SPIRACY AGAINST SULTAN.
Sentences Were Unjust and Were
Passed for the Purpose of Terroriz
ing the Christians.
Vienna, Feb. 28. Two .Armenians,
both American citizens, have been
condemned at Smyrna for a revolu
tionary conspiracy against the Sultan,
one to death and the other to life im
prisonment. Reports say the sentenc
es are nnjtist and were passed lor
the purpose of terrorizing the Chris
tians. A Smyrna correspondent to
Die Information accuses American
Consul Lane of being Turkophlle in
his attitude and lax in protection.
Americans say the friends of the con
demned men will appeal to President '
Roosevelt for aid.
of 200,000 acres of land on Butter Creek, near Galloway, in Umatilla coun
ty as the scene of the first government irrigation work in Oregon. The
land has been withdrawn from entry, except for homesteads and surveys
are now under way.
A dam will be built on the Umatilla River to impound water, a few
miles below Pendleton.
The land withdrawn in Umatilla county is as follows: Townships 3
and 4 north, in range 27; townships 2 and 3 north, range 28; township 2,
north, range 29. In Morrow county, townships 3 and 4 north in ranges
25 and 26.
This body of land comprises nine townships, one-half in Umatilla and
one-half In Morrow county. It has considerable settlement in different por
tions of it, the rich Butter Creek alfalfa district extending the entire dis
tance across the reservation from south to north.
The country represents a rolling, hilly surface, with small valleys, ex
tensive level tracts near the foot-hills and higher more abrupt hills at the
The soil is sandy and warm, is susceptible to a high state of cultiva
tion under Irrigation and produces five tons of alfalfa per year, with little
At present the country is covered with sage brush, and has been pub
lic range of great value to the stock, interests of that locality.
The Umatilla River will not produce sufficient water 1o irri&ate this
vast tract in the growing season, but a system of reservoirs will be con
structed in the heads of numerous canyons near the summit of the range
of hills running through the district, and the spring freshets will be util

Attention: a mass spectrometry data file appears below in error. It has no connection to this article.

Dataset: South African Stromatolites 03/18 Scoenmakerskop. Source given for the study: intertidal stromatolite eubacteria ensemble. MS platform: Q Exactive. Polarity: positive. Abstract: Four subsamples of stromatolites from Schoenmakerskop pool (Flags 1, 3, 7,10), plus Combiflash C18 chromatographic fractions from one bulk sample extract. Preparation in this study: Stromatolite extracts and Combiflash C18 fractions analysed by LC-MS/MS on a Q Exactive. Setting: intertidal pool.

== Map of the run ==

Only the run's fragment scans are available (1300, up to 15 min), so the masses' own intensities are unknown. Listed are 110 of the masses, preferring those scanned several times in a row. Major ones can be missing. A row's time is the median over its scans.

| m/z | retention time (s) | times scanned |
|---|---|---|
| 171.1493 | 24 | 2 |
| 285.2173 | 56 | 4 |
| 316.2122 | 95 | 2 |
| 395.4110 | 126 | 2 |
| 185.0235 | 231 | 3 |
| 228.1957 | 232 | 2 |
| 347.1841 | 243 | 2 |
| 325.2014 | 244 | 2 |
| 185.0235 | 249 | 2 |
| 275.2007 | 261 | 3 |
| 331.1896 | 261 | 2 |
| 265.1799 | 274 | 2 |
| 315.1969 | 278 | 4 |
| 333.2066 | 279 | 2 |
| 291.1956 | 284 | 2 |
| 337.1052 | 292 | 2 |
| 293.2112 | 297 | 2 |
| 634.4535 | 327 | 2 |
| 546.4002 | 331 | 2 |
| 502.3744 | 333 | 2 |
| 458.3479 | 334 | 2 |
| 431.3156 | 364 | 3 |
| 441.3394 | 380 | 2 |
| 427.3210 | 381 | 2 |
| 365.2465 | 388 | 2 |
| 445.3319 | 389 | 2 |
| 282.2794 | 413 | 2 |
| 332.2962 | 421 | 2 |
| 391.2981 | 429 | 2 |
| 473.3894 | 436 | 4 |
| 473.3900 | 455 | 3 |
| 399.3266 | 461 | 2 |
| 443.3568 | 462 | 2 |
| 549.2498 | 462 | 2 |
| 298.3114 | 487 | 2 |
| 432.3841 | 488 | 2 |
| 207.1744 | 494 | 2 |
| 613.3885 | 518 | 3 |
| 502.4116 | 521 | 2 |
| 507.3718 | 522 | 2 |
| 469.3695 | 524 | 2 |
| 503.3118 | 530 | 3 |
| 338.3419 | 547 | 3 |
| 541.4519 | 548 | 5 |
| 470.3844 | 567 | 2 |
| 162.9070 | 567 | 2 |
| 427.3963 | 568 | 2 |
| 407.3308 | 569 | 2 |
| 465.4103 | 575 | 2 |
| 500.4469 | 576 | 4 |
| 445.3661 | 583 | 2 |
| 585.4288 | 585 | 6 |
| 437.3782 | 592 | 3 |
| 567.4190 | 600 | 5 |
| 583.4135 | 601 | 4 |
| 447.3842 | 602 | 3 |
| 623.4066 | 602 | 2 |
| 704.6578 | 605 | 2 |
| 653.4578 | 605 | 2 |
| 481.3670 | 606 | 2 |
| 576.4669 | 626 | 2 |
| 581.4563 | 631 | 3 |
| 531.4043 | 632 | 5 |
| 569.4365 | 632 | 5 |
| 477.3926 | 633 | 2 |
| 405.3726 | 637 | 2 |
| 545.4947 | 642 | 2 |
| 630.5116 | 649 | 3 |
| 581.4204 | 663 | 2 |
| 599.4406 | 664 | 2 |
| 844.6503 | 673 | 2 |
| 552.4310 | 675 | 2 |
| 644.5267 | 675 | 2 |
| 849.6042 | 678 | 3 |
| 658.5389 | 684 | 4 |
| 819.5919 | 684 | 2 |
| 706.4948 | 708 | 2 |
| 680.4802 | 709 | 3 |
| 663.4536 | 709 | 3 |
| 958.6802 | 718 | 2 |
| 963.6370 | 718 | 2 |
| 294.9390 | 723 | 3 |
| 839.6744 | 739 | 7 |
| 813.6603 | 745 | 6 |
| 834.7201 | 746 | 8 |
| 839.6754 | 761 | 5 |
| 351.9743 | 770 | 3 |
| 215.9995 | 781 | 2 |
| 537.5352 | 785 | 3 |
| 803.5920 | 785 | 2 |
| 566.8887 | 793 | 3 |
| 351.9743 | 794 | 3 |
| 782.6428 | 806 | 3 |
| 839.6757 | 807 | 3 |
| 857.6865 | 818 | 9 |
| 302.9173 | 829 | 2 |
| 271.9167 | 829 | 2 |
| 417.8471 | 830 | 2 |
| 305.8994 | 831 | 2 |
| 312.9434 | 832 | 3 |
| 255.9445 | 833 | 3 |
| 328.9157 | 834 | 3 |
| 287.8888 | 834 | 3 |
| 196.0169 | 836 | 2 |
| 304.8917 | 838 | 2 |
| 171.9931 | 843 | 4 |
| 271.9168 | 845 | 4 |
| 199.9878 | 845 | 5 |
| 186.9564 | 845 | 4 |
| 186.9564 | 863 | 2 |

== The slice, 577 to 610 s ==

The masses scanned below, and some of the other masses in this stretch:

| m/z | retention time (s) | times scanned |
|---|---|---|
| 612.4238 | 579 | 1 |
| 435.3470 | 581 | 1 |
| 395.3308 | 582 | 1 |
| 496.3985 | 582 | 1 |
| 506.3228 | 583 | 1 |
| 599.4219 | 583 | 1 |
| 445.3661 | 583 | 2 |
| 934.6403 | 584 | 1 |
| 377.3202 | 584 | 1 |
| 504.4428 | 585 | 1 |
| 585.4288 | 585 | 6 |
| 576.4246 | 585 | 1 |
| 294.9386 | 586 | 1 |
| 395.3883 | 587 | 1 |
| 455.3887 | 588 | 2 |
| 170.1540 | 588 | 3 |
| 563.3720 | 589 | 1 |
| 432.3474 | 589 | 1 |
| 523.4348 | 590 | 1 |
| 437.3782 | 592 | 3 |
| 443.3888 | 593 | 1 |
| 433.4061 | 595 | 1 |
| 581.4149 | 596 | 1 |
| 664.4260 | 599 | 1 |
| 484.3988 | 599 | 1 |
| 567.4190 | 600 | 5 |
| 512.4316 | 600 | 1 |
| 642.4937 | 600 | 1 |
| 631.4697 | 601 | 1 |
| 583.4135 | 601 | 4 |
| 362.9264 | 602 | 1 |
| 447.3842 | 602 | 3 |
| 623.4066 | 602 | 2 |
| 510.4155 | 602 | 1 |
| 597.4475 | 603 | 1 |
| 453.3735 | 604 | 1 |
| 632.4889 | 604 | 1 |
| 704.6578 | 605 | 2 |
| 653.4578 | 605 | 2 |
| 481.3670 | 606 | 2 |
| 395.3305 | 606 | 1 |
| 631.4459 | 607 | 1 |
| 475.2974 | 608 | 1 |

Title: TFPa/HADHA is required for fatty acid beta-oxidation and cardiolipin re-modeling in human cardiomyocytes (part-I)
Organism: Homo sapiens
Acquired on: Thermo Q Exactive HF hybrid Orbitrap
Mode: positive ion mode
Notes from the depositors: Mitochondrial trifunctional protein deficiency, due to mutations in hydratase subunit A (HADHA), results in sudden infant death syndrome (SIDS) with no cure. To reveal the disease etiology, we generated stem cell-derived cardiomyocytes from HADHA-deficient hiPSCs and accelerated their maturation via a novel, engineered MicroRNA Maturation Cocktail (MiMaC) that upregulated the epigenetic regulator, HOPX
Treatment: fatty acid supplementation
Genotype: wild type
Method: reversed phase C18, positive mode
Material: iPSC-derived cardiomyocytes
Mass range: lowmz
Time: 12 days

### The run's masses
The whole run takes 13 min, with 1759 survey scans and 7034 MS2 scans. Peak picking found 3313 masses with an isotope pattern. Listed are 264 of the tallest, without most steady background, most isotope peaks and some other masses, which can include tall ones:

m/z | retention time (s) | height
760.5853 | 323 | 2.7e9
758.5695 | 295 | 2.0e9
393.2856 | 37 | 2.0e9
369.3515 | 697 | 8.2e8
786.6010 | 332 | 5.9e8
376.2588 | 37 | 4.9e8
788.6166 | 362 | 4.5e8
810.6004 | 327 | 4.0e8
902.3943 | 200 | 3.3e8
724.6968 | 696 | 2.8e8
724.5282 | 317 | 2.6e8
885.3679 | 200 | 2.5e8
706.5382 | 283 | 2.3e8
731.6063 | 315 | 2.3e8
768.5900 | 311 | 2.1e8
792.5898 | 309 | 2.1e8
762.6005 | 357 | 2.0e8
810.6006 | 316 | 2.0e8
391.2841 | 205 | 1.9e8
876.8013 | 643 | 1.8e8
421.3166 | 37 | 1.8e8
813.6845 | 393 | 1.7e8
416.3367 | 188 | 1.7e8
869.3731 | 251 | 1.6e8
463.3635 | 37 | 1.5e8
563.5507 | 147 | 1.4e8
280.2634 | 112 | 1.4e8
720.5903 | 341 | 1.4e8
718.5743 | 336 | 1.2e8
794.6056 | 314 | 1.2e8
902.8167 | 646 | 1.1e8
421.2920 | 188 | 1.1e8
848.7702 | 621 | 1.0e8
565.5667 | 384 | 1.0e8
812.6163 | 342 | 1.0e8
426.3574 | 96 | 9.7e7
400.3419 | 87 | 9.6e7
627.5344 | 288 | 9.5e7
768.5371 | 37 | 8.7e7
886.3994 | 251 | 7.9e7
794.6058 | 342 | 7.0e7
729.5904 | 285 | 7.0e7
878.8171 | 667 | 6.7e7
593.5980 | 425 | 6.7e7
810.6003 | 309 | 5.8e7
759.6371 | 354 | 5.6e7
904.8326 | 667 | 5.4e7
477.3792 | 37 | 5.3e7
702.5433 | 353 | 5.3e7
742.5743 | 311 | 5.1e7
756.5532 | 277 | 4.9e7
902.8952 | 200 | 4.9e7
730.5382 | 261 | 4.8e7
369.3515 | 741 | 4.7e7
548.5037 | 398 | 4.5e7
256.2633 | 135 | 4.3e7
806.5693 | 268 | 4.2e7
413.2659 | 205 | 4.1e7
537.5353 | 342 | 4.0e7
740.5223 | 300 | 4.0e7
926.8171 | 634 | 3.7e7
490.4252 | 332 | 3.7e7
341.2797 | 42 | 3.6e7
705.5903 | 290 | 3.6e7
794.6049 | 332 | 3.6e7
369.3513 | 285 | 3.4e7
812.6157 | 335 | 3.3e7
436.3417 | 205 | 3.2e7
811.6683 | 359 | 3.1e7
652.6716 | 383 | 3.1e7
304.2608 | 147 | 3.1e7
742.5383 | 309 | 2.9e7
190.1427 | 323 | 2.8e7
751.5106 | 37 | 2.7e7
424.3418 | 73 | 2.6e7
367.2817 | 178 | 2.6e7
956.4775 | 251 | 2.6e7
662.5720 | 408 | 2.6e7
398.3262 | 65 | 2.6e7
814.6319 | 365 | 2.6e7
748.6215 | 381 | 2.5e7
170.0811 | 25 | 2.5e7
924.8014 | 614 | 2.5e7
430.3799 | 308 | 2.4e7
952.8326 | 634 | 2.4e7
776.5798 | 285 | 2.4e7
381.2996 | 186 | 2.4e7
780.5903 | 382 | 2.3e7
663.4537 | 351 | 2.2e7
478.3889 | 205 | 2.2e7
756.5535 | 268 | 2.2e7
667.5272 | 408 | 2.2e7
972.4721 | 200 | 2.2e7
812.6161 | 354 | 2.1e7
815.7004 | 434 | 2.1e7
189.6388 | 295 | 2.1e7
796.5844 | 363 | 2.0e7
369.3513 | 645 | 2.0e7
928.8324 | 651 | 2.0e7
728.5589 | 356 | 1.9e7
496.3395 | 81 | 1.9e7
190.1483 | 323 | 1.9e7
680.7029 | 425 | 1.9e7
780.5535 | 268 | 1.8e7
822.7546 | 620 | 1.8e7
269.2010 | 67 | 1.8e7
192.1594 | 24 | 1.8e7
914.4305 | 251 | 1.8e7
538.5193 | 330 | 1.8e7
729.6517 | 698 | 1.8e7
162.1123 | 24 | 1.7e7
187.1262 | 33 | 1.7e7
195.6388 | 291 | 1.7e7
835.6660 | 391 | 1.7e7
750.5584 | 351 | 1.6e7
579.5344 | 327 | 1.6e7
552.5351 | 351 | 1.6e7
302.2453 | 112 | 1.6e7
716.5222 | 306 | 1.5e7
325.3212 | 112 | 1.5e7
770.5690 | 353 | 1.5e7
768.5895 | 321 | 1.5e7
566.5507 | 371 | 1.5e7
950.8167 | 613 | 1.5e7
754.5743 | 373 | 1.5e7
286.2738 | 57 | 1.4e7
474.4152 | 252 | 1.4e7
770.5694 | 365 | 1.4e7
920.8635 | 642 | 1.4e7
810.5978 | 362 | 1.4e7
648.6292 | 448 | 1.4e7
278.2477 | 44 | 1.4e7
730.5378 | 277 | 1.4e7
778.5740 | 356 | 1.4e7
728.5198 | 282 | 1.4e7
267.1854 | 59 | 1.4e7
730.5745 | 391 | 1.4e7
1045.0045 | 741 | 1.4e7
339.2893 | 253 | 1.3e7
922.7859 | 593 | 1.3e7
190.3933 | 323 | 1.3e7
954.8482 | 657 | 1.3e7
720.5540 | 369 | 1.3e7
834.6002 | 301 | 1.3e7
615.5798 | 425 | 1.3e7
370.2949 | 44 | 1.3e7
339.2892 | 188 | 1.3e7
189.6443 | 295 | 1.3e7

ized to Irrigate the lower lands.
The only streams of any note that are .found in that locality are Butter
Creek, which empties Into the Umatilla River six miles west of Foster, and
Willow Creek, which heads In the reservation and flows northwest past
Heppner into the Columbia. The old Northern Pacific land grant, now be
longing mostly to John Vey, lies In the heart of this body of land, and the
Holbrook Ditch Company's works and headquarters are within the boun-
STRIKES IN LOS ANGELES.
Metal Workers Lockout the Fore
runner of General Building Trades
Ixs Angeles, Feb. 2Sj A combined
walkout and lockout of union ntntnl
workers has taken placo In tho prin
cipal shops In I.os Angeles, where
cornices are manufactured nnd other
metal work Is done. All union metal
workers In tho city aro out of work.
Tho trouble Is said to be the forerun
ner of a general strike of all union
labor organizations In the various
building trades. Tho men have ask
ed for an Increase to $4.50 per dny
for certain journeymen nnd the em
ployes have agreed to tho raise on
condition that tho employers be priv
ileged to Introduce n sliding scalo
of wages for various workmen ac
cording to ability. Tho union men
are not satisfied with this agreement.
TERRIFIC STORMS IN EUROPE
CREW OF THIRTY
WAS ENTIRELY LOST.
The Coast of France Strewn With
Wrecks Liners Abandoned Their
Sailing Dates Several Bodies'
Havre, Feb. 28. On the coast of,
France continues most terrific storms.
The liners have abandoned their sail
ing dates fearing to leave port. Kach
hour brings new tales of woo. The
wreck of tho steamer Ottorcaps which'
went ashore Thursday night, Is brok
en up. it is now certain that tho on
tiro crow of 30 was Ipst'. Seven bodies
have been washed ashore.
WITHHELD FOR IRRIGATION.
Large Area in Eastern Oregon With
drawn From Settlement
Washington, D. C. Feb. 28. Ap
proximately 115,200 acres of land.
comprising five townships In The
Dales and La Grande, Ore., land dis
tricts, have been ordered by Com
missioner Richards, of the neneral
land office, to be suspended from any
form of disposal except by homestead
entry. The suspension is for irriga
FAMOUS BOTKIN CASE ON TRIAL AGAIN
Mrs. Botkin Will for the Second Time Stand Trial for the
Murder of Mrs. Dunning'.
Georgetown's Big Meet.
Washington. D. C, Feb. 28. Fol
lowers of athletics in the national
capita will receive an opportunity
to see many of the crack college ath
letes in competition at the annual
Indoor meet of Georgetown Universi
ty In convention hall tonight Penn
sylvania has declined to enter the
meet this year but many of the other
large colleges and universities will
have representatives on hand. The
committee In charge of the games has